Ancient faith faces an uncertain future
Published November 26, 2006
Imagine the Vatican surrounded in a fiercely secular yet very Muslim Italy.
The Christian community there has dwindled to only a few thousand after decades of ethnic cleansing. Much of the church's property has been seized. The government has closed the only seminary and refuses to reopen it.
A law has been passed: Any future Roman Catholic pope must be born on Italian soil, even though there is no seminary to train the young priests, even as the Christian community shrinks to a handful. A cold shadow falls on the Western church.
I asked you to imagine this because it's going on, right now, but not in Rome.
It is happening in Istanbul, where Ecumenical Patriarch Bartholomew I, patriarch of Constantinople and spiritual leader of the world's Orthodox Church, is facing extreme pressure by the Turkish government.
This week, Pope Benedict XVI will travel to Turkey and pray with Bartholomew, and witness the liturgy in the Church of St. George.
The focus will be on the pope relying on the patriarch to help make inroads with Muslims, after comments the pope made this year about violence and Islam.
But I hope his visit will also draw attention to the desperate plight of the Orthodox Church, which has been largely ignored. There are an estimated 250,000 Orthodox Christians in the Chicago area, enough, you might think, for attention to be paid, especially now.
The pope will hear the liturgy as it was sung more than a thousand years ago, when there was only one church, before the split into East and West.
"They will exchange the kiss of peace, and they will bless the people, and they will recite together the `Our Father' in Greek, the original [scriptural] language," said Archbishop Demetrios, leader of the Greek Orthodox Church in America, who will lead the American delegation.
"Then the two of them will go out to the elevated balcony, if you remember it, and bless the people who will be gathered in the courtyard," the archbishop told me.
I do remember. I was there, at St. George, at the patriarchate this past summer, watching the baptism of my nephew. We had the honor of visiting with Bartholomew, who said with a smile that he reads the Chicago Tribune online.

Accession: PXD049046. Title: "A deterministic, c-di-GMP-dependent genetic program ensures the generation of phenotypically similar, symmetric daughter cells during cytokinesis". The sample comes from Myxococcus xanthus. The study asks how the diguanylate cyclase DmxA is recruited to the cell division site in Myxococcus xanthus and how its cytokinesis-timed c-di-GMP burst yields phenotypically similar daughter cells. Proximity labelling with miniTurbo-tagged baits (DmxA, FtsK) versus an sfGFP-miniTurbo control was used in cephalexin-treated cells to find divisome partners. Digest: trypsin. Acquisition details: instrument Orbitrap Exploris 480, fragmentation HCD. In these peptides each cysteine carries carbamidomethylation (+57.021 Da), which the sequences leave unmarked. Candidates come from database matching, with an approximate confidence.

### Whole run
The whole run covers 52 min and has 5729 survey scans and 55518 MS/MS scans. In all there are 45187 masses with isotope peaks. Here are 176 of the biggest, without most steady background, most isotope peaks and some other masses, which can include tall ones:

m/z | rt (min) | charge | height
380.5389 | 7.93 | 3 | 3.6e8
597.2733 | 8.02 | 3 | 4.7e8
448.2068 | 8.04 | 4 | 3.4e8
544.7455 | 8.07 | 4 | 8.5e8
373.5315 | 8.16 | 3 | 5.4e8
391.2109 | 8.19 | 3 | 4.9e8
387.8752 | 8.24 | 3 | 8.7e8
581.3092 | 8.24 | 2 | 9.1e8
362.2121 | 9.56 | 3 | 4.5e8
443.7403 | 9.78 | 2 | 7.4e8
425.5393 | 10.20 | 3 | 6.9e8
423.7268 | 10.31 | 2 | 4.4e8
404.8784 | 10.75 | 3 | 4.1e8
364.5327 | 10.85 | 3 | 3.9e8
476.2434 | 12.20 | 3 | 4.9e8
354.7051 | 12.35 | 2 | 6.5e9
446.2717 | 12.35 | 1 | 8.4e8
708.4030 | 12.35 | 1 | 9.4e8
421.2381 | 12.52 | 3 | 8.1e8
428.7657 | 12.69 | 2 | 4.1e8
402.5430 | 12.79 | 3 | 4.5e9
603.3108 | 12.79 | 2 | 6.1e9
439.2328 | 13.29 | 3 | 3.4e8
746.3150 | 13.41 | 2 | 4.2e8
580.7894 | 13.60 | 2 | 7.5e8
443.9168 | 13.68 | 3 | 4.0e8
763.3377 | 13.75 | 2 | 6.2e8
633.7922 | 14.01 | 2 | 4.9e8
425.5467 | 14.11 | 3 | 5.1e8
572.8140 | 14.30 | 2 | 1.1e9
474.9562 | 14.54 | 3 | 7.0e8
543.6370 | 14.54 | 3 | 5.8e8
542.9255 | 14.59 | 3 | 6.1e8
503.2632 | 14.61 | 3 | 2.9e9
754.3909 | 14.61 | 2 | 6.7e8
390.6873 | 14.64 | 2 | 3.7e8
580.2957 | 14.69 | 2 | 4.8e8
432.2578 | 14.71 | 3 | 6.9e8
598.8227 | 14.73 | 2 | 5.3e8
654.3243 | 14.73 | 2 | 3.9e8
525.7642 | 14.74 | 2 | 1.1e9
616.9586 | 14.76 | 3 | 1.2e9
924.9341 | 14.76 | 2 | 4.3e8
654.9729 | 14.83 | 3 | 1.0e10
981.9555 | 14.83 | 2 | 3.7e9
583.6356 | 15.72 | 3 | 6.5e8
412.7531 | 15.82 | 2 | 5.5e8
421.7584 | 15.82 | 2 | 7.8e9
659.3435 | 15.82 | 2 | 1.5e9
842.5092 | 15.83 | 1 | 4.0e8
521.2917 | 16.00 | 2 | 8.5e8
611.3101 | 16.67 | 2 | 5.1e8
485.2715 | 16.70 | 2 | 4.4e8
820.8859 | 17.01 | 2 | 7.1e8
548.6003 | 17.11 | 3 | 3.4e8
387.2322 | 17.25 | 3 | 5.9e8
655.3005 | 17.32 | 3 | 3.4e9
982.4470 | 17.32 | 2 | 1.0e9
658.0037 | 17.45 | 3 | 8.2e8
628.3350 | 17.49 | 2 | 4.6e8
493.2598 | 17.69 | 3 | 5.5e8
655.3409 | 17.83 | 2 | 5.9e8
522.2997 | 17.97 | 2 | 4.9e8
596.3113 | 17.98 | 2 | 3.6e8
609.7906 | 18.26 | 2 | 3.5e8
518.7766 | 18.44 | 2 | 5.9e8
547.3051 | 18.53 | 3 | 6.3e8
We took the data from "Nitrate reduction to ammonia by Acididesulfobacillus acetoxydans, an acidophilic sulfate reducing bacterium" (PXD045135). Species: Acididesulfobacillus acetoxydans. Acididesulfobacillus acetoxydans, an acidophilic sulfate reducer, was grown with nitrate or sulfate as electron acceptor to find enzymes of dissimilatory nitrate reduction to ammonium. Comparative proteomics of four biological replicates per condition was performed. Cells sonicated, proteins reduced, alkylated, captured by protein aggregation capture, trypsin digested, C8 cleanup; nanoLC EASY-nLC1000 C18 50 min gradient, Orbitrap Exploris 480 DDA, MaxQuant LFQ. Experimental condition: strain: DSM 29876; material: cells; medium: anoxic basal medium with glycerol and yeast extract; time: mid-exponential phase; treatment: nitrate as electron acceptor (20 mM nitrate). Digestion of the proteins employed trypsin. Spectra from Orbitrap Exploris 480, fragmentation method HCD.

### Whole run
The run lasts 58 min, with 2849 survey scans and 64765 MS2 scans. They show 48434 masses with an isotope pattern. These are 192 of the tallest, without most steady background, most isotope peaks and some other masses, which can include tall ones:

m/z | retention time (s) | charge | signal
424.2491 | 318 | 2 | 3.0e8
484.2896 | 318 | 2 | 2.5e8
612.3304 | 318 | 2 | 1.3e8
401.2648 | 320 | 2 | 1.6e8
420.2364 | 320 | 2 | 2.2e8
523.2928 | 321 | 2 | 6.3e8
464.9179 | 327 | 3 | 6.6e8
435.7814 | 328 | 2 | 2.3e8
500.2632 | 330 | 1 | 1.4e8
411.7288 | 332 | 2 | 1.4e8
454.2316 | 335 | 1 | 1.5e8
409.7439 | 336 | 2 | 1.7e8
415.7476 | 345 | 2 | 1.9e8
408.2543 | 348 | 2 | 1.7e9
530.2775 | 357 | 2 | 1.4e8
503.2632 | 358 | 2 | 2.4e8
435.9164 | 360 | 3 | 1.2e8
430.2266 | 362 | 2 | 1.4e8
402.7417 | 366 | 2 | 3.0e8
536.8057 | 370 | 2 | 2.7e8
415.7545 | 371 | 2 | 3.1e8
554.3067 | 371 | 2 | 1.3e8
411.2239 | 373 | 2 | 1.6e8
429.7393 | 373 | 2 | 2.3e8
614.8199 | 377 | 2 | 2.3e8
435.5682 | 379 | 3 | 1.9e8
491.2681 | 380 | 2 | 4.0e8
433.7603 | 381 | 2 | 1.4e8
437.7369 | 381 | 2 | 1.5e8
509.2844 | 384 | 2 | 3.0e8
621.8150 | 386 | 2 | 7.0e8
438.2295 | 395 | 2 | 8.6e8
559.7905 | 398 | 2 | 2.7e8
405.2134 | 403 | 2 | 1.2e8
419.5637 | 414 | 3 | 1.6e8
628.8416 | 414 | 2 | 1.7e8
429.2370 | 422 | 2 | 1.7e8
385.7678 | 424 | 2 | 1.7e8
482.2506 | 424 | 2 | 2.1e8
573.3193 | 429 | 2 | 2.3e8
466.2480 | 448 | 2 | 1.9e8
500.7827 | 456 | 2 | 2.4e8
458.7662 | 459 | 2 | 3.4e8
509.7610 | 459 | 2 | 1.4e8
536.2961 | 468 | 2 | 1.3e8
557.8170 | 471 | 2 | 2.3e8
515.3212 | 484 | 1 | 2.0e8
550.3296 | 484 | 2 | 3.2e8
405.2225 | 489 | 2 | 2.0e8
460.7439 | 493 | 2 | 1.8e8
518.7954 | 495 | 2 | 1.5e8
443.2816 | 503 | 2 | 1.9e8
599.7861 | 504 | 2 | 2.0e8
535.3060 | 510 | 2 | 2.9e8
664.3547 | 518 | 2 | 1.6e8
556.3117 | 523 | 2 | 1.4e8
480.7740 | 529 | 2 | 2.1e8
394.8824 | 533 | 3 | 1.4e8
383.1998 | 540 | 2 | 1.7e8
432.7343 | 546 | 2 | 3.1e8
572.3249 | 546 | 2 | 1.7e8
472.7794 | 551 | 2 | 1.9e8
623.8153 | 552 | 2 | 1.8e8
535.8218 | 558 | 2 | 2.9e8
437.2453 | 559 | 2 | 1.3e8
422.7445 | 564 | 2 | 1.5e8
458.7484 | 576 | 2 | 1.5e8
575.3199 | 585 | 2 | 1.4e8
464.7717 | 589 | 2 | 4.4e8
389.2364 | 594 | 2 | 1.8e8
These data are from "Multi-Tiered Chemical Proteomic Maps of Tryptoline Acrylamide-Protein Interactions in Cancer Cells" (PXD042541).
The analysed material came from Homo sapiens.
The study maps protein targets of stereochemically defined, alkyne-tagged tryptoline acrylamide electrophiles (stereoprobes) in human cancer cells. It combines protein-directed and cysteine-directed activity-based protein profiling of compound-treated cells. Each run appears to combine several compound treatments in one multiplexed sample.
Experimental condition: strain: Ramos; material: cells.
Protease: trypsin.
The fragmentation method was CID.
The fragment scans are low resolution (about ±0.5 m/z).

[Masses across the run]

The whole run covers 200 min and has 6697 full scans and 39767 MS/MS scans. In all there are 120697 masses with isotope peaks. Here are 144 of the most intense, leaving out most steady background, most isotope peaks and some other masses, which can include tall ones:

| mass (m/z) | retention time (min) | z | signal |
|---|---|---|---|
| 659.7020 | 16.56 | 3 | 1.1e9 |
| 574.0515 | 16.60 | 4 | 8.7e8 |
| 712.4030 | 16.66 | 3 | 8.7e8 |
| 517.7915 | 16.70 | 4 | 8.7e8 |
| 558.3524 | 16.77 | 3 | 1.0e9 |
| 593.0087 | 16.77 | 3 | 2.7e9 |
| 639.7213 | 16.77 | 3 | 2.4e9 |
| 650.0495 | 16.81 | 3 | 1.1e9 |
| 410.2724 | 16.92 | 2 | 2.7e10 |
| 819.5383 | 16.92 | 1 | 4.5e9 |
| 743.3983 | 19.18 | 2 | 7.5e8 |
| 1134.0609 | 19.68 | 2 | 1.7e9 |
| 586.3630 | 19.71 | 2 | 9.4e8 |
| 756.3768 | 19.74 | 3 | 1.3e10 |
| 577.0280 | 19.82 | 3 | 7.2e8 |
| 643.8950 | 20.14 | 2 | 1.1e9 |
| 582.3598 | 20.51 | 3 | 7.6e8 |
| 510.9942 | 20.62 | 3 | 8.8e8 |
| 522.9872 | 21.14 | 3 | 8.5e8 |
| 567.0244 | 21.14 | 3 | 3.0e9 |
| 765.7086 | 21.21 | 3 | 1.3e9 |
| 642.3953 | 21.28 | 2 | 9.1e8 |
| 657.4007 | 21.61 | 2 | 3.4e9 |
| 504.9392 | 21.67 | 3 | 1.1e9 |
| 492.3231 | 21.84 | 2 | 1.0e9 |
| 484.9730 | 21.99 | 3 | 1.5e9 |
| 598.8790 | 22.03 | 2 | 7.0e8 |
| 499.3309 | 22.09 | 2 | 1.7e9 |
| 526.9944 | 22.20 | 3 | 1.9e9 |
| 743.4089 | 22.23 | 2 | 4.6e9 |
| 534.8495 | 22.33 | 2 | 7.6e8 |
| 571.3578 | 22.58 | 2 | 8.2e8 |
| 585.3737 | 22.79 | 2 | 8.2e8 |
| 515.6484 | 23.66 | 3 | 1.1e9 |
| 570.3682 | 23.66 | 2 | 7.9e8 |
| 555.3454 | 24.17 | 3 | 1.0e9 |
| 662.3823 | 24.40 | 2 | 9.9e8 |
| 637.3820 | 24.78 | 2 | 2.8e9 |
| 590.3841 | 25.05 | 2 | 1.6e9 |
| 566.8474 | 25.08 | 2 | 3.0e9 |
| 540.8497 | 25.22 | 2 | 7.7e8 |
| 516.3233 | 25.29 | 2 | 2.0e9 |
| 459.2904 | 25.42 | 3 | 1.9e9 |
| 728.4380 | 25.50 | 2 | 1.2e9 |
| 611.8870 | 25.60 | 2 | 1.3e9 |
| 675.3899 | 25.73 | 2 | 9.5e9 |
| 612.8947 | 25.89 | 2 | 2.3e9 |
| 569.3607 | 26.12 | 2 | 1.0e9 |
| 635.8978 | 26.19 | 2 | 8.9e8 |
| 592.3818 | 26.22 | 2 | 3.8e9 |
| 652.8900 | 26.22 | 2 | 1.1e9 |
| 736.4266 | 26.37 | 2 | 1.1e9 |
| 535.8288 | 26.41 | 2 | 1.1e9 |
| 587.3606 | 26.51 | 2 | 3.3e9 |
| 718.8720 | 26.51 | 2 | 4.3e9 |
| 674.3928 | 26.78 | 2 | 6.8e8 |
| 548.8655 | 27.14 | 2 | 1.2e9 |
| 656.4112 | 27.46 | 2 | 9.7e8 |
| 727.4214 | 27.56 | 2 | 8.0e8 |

Obviously, I have strong, personal and religious feelings about this and can't pretend otherwise, yet I mean no disrespect to Turkey or to Islam.
The streets in that quarter of Istanbul are narrow. The bus stops at the bottom of the hill. You walk past a few shops, on up, and eventually, through the gates of the compound.
Once there, you begin to realize how central the patriarchate has been to Christianity, dating from about A.D. 300, when the Gospels of the New Testament were being selected, and later, when the Nicene Creed, a statement of faith recited by Catholics, Orthodox and other Christians, was created before the schism.
That the media ignores the patriarch's plight is astounding and hurtful to me. As is the realization that all that history could be gone if things don't change in Istanbul, in what was once called Constantinople, the heart of the Byzantine Empire.
At the patriarchate, one of the exterior doors is never opened. It has remained closed since 1821, when Greece fought for its independence from the Ottoman sultans, and the patriarch then was dragged out and hanged from that very doorway.
Today, Turkey is a fascinating, wonderful place, worthy of American tourism, worthy of American respect.
The people are friendly and hospitable, and the history is astounding. The Blue Mosque, the Topkapi Palace, the ancient covered market, still thriving. That it has remained a nation is testament to the intense will of Kemal Ataturk, founder of the modern secular Turkish state, which now must deal with growing Islamic fundamentalism.
All of this is important for Americans to grasp, as the West realizes, finally, that ignoring Islam is impossible.
For me, it was especially important to visit Hagia Sophia, literally, the Church of Divine Wisdom, the ancient domed structure that was turned into a mosque when the Turks took Constantinople in 1453.
It is an immense structure, larger even than its copy, St. Peter's Basilica in Rome, and is nearly 1,500 years old.
There, I thought of the worshipers fearfully singing the liturgy as the city walls were breached, as the slaughter began, as a Christian empire that had stood for more than 1,000 years perished.
Most icons were destroyed, but you can see the Virgin Mary on the wall near what had been the altar. A sign prohibits religious observance, but the guards don't stop you from praying.
Pope Benedict is also scheduled to visit Hagia Sophia, now tersely referred to as a museum.
As he visits there, the news images may be sent around the world to remind us of what was, and how what little is left is slipping away.